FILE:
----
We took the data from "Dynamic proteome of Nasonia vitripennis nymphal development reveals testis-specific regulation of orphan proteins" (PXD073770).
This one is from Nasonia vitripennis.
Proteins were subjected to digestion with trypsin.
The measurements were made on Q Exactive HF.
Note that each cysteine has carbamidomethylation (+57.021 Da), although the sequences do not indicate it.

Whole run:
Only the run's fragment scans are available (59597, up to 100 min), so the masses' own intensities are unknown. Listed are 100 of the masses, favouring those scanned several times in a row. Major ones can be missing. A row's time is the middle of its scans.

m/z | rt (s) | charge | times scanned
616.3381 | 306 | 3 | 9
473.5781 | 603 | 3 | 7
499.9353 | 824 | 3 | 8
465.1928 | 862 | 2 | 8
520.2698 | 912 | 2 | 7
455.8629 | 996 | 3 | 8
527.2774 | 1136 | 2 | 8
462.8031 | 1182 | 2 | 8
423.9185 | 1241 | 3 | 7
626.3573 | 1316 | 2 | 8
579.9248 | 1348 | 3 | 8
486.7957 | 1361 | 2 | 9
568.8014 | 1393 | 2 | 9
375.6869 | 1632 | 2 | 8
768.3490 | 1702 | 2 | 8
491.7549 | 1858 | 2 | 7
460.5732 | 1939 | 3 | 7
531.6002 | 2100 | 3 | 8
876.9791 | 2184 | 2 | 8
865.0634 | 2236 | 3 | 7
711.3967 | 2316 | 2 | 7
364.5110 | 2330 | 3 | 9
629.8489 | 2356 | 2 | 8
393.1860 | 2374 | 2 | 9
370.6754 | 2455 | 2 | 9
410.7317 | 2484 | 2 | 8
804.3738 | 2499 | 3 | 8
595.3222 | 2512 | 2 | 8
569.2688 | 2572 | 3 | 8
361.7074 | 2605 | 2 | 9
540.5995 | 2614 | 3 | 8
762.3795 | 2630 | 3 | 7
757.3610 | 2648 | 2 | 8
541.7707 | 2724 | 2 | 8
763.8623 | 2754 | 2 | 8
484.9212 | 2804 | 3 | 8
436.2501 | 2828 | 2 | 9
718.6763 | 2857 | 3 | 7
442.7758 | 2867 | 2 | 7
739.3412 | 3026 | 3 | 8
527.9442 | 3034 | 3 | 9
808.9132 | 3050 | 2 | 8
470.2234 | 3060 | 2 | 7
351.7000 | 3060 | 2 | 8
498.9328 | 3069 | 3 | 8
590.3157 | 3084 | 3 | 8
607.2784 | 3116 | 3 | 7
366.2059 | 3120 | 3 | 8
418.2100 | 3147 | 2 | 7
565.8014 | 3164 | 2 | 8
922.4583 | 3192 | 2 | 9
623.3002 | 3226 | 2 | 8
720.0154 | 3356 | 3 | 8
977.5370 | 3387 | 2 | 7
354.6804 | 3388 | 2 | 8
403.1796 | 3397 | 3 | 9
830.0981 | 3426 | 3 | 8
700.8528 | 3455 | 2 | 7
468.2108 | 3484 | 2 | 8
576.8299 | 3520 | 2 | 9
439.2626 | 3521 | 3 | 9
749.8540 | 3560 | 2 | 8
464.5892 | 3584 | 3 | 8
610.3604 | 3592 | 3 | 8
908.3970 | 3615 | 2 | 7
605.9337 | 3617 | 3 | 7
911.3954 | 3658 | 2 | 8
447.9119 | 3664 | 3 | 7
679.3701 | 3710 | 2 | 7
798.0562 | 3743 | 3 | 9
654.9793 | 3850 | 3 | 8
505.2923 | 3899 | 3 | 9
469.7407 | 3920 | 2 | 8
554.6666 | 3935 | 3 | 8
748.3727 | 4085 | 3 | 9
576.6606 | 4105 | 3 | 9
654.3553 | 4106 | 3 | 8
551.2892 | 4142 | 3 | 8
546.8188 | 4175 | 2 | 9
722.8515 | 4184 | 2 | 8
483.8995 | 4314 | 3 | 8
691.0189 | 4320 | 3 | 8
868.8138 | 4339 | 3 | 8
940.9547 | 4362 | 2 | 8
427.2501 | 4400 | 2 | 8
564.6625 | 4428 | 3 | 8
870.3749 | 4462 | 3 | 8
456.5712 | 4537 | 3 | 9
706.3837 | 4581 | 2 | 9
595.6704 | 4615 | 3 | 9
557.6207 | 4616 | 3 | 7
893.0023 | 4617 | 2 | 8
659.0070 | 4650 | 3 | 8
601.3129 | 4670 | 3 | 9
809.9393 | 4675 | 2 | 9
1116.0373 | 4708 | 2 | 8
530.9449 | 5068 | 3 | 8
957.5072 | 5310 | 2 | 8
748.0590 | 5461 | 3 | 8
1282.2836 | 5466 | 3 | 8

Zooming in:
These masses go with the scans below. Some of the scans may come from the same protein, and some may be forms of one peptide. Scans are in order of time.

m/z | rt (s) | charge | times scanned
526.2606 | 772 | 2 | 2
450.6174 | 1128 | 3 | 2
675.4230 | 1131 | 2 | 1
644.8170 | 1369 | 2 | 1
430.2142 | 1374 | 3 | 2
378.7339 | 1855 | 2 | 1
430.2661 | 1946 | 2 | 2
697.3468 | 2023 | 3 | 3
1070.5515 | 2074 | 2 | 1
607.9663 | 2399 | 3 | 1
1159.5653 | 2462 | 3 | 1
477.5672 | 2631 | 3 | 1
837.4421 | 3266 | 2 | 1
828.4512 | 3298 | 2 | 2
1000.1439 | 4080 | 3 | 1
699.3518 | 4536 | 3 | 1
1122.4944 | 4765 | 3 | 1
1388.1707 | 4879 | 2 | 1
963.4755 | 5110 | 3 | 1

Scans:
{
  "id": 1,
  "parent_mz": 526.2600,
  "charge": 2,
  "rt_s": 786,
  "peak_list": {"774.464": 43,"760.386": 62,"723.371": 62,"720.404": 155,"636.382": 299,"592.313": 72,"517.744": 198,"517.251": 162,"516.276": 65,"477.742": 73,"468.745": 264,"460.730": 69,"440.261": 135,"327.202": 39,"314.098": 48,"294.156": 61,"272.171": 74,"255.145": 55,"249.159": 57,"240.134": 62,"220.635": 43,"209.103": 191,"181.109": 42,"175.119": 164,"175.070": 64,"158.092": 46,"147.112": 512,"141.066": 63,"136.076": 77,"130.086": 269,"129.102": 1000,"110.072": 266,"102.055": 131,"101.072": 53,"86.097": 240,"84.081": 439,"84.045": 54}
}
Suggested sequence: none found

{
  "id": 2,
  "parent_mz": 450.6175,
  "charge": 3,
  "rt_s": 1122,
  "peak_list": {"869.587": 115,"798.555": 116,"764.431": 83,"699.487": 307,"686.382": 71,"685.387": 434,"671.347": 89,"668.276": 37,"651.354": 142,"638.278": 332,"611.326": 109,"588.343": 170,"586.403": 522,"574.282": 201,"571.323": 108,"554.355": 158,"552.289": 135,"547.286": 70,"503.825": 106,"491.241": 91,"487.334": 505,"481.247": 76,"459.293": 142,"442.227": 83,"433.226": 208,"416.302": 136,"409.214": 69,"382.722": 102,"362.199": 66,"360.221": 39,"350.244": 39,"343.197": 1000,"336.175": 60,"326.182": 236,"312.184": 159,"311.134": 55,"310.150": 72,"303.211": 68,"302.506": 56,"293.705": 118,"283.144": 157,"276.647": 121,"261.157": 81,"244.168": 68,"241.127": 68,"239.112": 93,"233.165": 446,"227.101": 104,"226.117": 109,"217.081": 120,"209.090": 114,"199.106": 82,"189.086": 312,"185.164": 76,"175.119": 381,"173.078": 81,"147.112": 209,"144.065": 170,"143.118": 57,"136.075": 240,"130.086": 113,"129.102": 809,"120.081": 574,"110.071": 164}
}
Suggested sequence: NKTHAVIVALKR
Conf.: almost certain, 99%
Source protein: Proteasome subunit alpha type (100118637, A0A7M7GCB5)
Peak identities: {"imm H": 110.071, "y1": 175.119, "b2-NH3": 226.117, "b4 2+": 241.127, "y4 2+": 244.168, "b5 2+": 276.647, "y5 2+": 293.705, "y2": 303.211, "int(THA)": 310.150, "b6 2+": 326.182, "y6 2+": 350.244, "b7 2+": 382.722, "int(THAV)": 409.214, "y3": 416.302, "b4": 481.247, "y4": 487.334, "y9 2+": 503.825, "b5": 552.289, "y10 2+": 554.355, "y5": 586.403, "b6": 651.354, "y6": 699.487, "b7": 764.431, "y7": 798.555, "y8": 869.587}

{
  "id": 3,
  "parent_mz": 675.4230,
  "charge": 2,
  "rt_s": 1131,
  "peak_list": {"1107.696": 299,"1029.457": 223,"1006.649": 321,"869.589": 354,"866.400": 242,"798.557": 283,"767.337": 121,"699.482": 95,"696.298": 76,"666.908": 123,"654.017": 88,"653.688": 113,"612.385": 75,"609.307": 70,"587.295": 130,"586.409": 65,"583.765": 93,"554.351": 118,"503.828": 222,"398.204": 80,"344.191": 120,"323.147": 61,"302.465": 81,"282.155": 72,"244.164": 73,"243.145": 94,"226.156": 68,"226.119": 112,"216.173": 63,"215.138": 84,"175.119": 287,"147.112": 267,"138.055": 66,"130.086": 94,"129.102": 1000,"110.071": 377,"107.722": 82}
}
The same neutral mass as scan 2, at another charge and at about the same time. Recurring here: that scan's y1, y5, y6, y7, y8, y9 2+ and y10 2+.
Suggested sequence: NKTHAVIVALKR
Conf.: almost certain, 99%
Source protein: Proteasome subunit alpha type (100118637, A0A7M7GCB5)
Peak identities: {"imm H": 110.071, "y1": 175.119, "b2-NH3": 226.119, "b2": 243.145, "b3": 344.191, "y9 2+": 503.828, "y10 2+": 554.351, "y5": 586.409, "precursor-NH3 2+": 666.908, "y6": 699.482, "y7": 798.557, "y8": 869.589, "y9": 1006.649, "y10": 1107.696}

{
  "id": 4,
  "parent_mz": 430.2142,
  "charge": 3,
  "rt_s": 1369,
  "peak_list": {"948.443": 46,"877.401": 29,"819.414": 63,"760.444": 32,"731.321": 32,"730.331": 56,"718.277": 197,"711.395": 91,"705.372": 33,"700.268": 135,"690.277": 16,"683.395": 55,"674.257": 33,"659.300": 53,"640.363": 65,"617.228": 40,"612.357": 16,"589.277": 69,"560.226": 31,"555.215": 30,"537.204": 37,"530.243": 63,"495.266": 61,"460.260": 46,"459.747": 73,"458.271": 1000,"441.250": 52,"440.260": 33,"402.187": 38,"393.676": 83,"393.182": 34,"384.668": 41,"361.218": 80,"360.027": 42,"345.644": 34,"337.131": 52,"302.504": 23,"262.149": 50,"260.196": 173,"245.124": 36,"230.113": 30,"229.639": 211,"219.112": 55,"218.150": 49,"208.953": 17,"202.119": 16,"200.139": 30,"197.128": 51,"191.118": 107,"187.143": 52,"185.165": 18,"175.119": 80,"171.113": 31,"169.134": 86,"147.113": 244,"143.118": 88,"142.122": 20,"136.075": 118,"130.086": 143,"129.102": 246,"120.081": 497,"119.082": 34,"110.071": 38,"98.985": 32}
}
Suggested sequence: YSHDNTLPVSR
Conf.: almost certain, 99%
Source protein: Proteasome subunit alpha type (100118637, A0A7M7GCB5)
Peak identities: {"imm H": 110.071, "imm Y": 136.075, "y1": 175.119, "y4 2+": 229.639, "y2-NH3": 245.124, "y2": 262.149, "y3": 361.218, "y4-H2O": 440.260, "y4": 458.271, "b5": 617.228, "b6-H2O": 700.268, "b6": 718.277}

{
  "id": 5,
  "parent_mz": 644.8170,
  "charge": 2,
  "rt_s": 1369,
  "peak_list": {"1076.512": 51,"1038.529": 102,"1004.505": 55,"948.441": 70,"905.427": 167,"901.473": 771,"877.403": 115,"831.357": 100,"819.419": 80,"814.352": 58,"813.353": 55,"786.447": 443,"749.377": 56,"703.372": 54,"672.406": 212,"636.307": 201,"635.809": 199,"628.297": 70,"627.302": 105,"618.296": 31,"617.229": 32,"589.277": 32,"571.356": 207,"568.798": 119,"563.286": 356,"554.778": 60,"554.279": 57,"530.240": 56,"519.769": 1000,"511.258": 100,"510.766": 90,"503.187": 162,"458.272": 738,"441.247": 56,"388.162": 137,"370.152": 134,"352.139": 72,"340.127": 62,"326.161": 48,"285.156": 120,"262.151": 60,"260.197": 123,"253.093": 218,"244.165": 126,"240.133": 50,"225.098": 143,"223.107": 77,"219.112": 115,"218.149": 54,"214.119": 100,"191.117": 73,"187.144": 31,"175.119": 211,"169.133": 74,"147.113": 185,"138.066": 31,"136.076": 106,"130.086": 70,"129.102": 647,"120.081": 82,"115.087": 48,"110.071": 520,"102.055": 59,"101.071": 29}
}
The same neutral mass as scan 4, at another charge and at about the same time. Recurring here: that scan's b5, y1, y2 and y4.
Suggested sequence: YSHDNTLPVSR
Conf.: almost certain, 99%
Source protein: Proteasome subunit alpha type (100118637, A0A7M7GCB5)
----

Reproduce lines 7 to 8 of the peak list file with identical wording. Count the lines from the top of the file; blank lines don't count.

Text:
Only the run's fragment scans are available (59597, up to 100 min), so the masses' own intensities are unknown. Listed are 100 of the masses, favouring those scanned several times in a row. Major ones can be missing. A row's time is the middle of its scans.

m/z | rt (s) | charge | times scanned